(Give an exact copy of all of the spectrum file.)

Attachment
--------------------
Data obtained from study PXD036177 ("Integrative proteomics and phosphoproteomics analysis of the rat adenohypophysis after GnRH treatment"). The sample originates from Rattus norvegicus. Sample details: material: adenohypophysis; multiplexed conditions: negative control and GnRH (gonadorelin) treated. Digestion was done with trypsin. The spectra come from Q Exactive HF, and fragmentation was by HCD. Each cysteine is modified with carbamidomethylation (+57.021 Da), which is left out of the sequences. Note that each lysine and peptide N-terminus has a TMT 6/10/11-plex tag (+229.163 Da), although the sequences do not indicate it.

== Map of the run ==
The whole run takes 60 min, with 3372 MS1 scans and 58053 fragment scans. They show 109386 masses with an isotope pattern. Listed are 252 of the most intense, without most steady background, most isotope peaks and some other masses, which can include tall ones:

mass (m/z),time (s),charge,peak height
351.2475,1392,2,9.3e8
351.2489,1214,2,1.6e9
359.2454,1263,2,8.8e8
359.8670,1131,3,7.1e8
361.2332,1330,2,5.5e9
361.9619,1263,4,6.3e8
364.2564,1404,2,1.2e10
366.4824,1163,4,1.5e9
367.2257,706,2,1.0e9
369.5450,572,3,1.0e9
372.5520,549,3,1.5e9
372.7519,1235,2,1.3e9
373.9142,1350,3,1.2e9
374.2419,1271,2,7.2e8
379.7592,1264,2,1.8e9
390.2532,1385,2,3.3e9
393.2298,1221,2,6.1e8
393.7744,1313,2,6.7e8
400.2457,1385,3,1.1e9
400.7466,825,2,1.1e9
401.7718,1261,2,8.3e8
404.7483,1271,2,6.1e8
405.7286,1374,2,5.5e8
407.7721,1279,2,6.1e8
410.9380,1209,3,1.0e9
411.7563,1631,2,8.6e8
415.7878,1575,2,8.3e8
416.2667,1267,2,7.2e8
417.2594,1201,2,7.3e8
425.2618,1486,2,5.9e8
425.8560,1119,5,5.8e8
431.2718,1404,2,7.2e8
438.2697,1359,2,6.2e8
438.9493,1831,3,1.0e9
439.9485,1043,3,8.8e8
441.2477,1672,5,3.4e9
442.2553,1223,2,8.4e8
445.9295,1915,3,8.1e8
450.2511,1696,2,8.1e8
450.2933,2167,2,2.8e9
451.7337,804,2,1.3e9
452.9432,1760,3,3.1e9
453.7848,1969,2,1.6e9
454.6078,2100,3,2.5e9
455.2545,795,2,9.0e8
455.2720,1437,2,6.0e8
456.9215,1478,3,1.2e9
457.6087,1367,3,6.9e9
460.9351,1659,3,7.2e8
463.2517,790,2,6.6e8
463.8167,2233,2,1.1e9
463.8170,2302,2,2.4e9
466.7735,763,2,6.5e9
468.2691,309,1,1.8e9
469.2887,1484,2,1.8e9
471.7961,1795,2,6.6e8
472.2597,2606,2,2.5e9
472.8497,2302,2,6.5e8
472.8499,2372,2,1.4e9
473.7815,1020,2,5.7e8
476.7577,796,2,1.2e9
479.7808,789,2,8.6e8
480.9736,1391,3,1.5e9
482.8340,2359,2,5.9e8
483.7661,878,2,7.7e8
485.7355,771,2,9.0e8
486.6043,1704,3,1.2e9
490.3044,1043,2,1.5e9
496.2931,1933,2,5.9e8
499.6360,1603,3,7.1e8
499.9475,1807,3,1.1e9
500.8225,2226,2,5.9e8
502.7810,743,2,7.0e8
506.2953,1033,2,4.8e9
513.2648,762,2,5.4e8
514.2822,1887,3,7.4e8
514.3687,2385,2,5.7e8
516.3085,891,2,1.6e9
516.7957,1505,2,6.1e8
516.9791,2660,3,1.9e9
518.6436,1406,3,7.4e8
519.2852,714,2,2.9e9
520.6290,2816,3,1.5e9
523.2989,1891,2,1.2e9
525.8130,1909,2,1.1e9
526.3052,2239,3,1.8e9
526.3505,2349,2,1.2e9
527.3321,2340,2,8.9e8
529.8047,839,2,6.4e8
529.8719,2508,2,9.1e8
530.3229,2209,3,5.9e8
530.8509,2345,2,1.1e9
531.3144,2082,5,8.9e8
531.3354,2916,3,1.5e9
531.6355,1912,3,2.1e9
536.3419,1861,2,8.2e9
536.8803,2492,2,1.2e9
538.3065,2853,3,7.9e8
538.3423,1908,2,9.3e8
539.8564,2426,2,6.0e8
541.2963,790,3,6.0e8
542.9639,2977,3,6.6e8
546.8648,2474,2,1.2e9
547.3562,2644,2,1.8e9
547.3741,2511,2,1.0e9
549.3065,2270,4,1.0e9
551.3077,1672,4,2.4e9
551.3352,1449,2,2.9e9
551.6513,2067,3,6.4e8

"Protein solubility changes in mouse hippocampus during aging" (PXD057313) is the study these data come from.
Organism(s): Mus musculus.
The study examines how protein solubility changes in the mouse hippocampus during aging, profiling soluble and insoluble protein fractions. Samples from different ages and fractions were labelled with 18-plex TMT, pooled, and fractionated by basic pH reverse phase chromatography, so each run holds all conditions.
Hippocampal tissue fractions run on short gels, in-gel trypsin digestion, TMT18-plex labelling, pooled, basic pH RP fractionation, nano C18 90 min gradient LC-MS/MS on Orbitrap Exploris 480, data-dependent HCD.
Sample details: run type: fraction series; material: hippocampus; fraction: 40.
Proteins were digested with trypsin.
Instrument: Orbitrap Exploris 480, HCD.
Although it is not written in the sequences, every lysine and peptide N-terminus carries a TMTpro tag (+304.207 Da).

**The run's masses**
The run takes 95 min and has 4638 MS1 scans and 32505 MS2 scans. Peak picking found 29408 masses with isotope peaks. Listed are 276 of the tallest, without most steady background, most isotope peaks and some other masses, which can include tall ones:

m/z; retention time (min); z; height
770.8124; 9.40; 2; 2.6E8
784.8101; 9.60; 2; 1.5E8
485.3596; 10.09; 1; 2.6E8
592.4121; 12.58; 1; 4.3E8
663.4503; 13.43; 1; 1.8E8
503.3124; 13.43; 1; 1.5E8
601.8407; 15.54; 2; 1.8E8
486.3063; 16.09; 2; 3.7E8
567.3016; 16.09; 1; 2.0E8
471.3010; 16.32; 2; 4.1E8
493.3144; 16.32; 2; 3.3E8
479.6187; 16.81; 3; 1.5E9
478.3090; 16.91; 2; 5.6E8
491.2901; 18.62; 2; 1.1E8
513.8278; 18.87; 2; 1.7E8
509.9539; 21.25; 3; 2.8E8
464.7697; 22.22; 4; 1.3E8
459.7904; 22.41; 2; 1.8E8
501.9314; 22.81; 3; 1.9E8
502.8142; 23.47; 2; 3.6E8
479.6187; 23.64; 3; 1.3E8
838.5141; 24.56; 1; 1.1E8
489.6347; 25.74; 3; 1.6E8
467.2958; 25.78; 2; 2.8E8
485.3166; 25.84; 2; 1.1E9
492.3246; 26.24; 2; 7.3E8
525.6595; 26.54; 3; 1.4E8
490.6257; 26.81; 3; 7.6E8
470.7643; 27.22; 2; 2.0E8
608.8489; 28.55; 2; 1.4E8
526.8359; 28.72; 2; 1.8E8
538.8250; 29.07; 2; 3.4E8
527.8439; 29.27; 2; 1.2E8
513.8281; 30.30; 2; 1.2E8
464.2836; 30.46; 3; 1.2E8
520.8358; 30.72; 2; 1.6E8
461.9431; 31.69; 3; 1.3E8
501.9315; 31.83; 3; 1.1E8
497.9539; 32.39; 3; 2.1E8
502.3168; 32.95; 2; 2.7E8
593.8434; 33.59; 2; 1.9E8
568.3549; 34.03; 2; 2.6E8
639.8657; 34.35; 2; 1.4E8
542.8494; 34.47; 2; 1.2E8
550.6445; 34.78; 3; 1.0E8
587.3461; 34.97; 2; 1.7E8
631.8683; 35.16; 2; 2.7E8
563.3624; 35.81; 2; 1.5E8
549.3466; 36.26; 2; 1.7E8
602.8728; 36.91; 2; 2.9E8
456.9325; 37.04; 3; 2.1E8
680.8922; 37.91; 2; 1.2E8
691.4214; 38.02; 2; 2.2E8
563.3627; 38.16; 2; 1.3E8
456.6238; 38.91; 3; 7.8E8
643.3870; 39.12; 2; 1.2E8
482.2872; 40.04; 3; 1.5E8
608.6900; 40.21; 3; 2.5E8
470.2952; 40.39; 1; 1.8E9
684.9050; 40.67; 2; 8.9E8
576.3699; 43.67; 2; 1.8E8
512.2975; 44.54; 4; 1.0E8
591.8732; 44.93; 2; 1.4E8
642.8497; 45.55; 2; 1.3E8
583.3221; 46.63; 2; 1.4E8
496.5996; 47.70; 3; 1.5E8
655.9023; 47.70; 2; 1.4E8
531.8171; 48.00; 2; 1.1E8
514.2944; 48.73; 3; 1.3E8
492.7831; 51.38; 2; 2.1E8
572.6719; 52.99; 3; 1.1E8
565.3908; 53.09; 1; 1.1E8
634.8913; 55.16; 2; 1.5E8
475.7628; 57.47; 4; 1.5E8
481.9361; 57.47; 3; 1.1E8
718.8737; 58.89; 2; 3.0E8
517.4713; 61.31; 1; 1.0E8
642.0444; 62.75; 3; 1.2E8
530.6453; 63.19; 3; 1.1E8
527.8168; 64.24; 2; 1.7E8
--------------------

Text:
Data obtained from study PXD036177 ("Integrative proteomics and phosphoproteomics analysis of the rat adenohypophysis after GnRH treatment"). The sample originates from Rattus norvegicus. Sample details: material: adenohypophysis; multiplexed conditions: negative control and GnRH (gonadorelin) treated. Digestion was done with trypsin. The spectra come from Q Exactive HF, and fragmentation was by HCD. Each cysteine is modified with carbamidomethylation (+57.021 Da), which is left out of the sequences. Note that each lysine and peptide N-terminus has a TMT 6/10/11-plex tag (+229.163 Da), although the sequences do not indicate it.

== Map of the run ==
The whole run takes 60 min, with 3372 MS1 scans and 58053 fragment scans. They show 109386 masses with an isotope pattern. Listed are 252 of the most intense, without most steady background, most isotope peaks and some other masses, which can include tall ones:

mass (m/z),time (s),charge,peak height
351.2475,1392,2,9.3e8
351.2489,1214,2,1.6e9
359.2454,1263,2,8.8e8
359.8670,1131,3,7.1e8
361.2332,1330,2,5.5e9
361.9619,1263,4,6.3e8
364.2564,1404,2,1.2e10
366.4824,1163,4,1.5e9
367.2257,706,2,1.0e9
369.5450,572,3,1.0e9
372.5520,549,3,1.5e9
372.7519,1235,2,1.3e9
373.9142,1350,3,1.2e9
374.2419,1271,2,7.2e8
379.7592,1264,2,1.8e9
390.2532,1385,2,3.3e9
393.2298,1221,2,6.1e8
393.7744,1313,2,6.7e8
400.2457,1385,3,1.1e9
400.7466,825,2,1.1e9
401.7718,1261,2,8.3e8
404.7483,1271,2,6.1e8
405.7286,1374,2,5.5e8
407.7721,1279,2,6.1e8
410.9380,1209,3,1.0e9
411.7563,1631,2,8.6e8
415.7878,1575,2,8.3e8
416.2667,1267,2,7.2e8
417.2594,1201,2,7.3e8
425.2618,1486,2,5.9e8
425.8560,1119,5,5.8e8
431.2718,1404,2,7.2e8
438.2697,1359,2,6.2e8
438.9493,1831,3,1.0e9
439.9485,1043,3,8.8e8
441.2477,1672,5,3.4e9
442.2553,1223,2,8.4e8
445.9295,1915,3,8.1e8
450.2511,1696,2,8.1e8
450.2933,2167,2,2.8e9
451.7337,804,2,1.3e9
452.9432,1760,3,3.1e9
453.7848,1969,2,1.6e9
454.6078,2100,3,2.5e9
455.2545,795,2,9.0e8
455.2720,1437,2,6.0e8
456.9215,1478,3,1.2e9
457.6087,1367,3,6.9e9
460.9351,1659,3,7.2e8
463.2517,790,2,6.6e8
463.8167,2233,2,1.1e9
463.8170,2302,2,2.4e9
466.7735,763,2,6.5e9
468.2691,309,1,1.8e9
469.2887,1484,2,1.8e9
471.7961,1795,2,6.6e8
472.2597,2606,2,2.5e9
472.8497,2302,2,6.5e8
472.8499,2372,2,1.4e9
473.7815,1020,2,5.7e8
476.7577,796,2,1.2e9
479.7808,789,2,8.6e8
480.9736,1391,3,1.5e9
482.8340,2359,2,5.9e8
483.7661,878,2,7.7e8
485.7355,771,2,9.0e8
486.6043,1704,3,1.2e9
490.3044,1043,2,1.5e9
496.2931,1933,2,5.9e8
499.6360,1603,3,7.1e8
499.9475,1807,3,1.1e9
500.8225,2226,2,5.9e8
502.7810,743,2,7.0e8
506.2953,1033,2,4.8e9
513.2648,762,2,5.4e8
514.2822,1887,3,7.4e8
514.3687,2385,2,5.7e8
516.3085,891,2,1.6e9
516.7957,1505,2,6.1e8
516.9791,2660,3,1.9e9
518.6436,1406,3,7.4e8
519.2852,714,2,2.9e9
520.6290,2816,3,1.5e9
523.2989,1891,2,1.2e9
525.8130,1909,2,1.1e9
526.3052,2239,3,1.8e9
526.3505,2349,2,1.2e9
527.3321,2340,2,8.9e8
529.8047,839,2,6.4e8
529.8719,2508,2,9.1e8
530.3229,2209,3,5.9e8
530.8509,2345,2,1.1e9
531.3144,2082,5,8.9e8
531.3354,2916,3,1.5e9
531.6355,1912,3,2.1e9
536.3419,1861,2,8.2e9
536.8803,2492,2,1.2e9
538.3065,2853,3,7.9e8
538.3423,1908,2,9.3e8
539.8564,2426,2,6.0e8
541.2963,790,3,6.0e8
542.9639,2977,3,6.6e8
546.8648,2474,2,1.2e9
547.3562,2644,2,1.8e9
547.3741,2511,2,1.0e9
549.3065,2270,4,1.0e9
551.3077,1672,4,2.4e9
551.3352,1449,2,2.9e9
551.6513,2067,3,6.4e8

"Protein solubility changes in mouse hippocampus during aging" (PXD057313) is the study these data come from.
Organism(s): Mus musculus.
The study examines how protein solubility changes in the mouse hippocampus during aging, profiling soluble and insoluble protein fractions. Samples from different ages and fractions were labelled with 18-plex TMT, pooled, and fractionated by basic pH reverse phase chromatography, so each run holds all conditions.
Hippocampal tissue fractions run on short gels, in-gel trypsin digestion, TMT18-plex labelling, pooled, basic pH RP fractionation, nano C18 90 min gradient LC-MS/MS on Orbitrap Exploris 480, data-dependent HCD.
Sample details: run type: fraction series; material: hippocampus; fraction: 40.
Proteins were digested with trypsin.
Instrument: Orbitrap Exploris 480, HCD.
Although it is not written in the sequences, every lysine and peptide N-terminus carries a TMTpro tag (+304.207 Da).

**The run's masses**
The run takes 95 min and has 4638 MS1 scans and 32505 MS2 scans. Peak picking found 29408 masses with isotope peaks. Listed are 276 of the tallest, without most steady background, most isotope peaks and some other masses, which can include tall ones:

m/z; retention time (min); z; height
770.8124; 9.40; 2; 2.6E8
784.8101; 9.60; 2; 1.5E8
485.3596; 10.09; 1; 2.6E8
592.4121; 12.58; 1; 4.3E8
663.4503; 13.43; 1; 1.8E8
503.3124; 13.43; 1; 1.5E8
601.8407; 15.54; 2; 1.8E8
486.3063; 16.09; 2; 3.7E8
567.3016; 16.09; 1; 2.0E8
471.3010; 16.32; 2; 4.1E8
493.3144; 16.32; 2; 3.3E8
479.6187; 16.81; 3; 1.5E9
478.3090; 16.91; 2; 5.6E8
491.2901; 18.62; 2; 1.1E8
513.8278; 18.87; 2; 1.7E8
509.9539; 21.25; 3; 2.8E8
464.7697; 22.22; 4; 1.3E8
459.7904; 22.41; 2; 1.8E8
501.9314; 22.81; 3; 1.9E8
502.8142; 23.47; 2; 3.6E8
479.6187; 23.64; 3; 1.3E8
838.5141; 24.56; 1; 1.1E8
489.6347; 25.74; 3; 1.6E8
467.2958; 25.78; 2; 2.8E8
485.3166; 25.84; 2; 1.1E9
492.3246; 26.24; 2; 7.3E8
525.6595; 26.54; 3; 1.4E8
490.6257; 26.81; 3; 7.6E8
470.7643; 27.22; 2; 2.0E8
608.8489; 28.55; 2; 1.4E8
526.8359; 28.72; 2; 1.8E8
538.8250; 29.07; 2; 3.4E8
527.8439; 29.27; 2; 1.2E8
513.8281; 30.30; 2; 1.2E8
464.2836; 30.46; 3; 1.2E8
520.8358; 30.72; 2; 1.6E8
461.9431; 31.69; 3; 1.3E8
501.9315; 31.83; 3; 1.1E8
497.9539; 32.39; 3; 2.1E8
502.3168; 32.95; 2; 2.7E8
593.8434; 33.59; 2; 1.9E8
568.3549; 34.03; 2; 2.6E8
639.8657; 34.35; 2; 1.4E8
542.8494; 34.47; 2; 1.2E8
550.6445; 34.78; 3; 1.0E8
587.3461; 34.97; 2; 1.7E8
631.8683; 35.16; 2; 2.7E8
563.3624; 35.81; 2; 1.5E8
549.3466; 36.26; 2; 1.7E8
602.8728; 36.91; 2; 2.9E8
456.9325; 37.04; 3; 2.1E8
680.8922; 37.91; 2; 1.2E8
691.4214; 38.02; 2; 2.2E8
563.3627; 38.16; 2; 1.3E8
456.6238; 38.91; 3; 7.8E8
643.3870; 39.12; 2; 1.2E8
482.2872; 40.04; 3; 1.5E8
608.6900; 40.21; 3; 2.5E8
470.2952; 40.39; 1; 1.8E9
684.9050; 40.67; 2; 8.9E8
576.3699; 43.67; 2; 1.8E8
512.2975; 44.54; 4; 1.0E8
591.8732; 44.93; 2; 1.4E8
642.8497; 45.55; 2; 1.3E8
583.3221; 46.63; 2; 1.4E8
496.5996; 47.70; 3; 1.5E8
655.9023; 47.70; 2; 1.4E8
531.8171; 48.00; 2; 1.1E8
514.2944; 48.73; 3; 1.3E8
492.7831; 51.38; 2; 2.1E8
572.6719; 52.99; 3; 1.1E8
565.3908; 53.09; 1; 1.1E8
634.8913; 55.16; 2; 1.5E8
475.7628; 57.47; 4; 1.5E8
481.9361; 57.47; 3; 1.1E8
718.8737; 58.89; 2; 3.0E8
517.4713; 61.31; 1; 1.0E8
642.0444; 62.75; 3; 1.2E8
530.6453; 63.19; 3; 1.1E8
527.8168; 64.24; 2; 1.7E8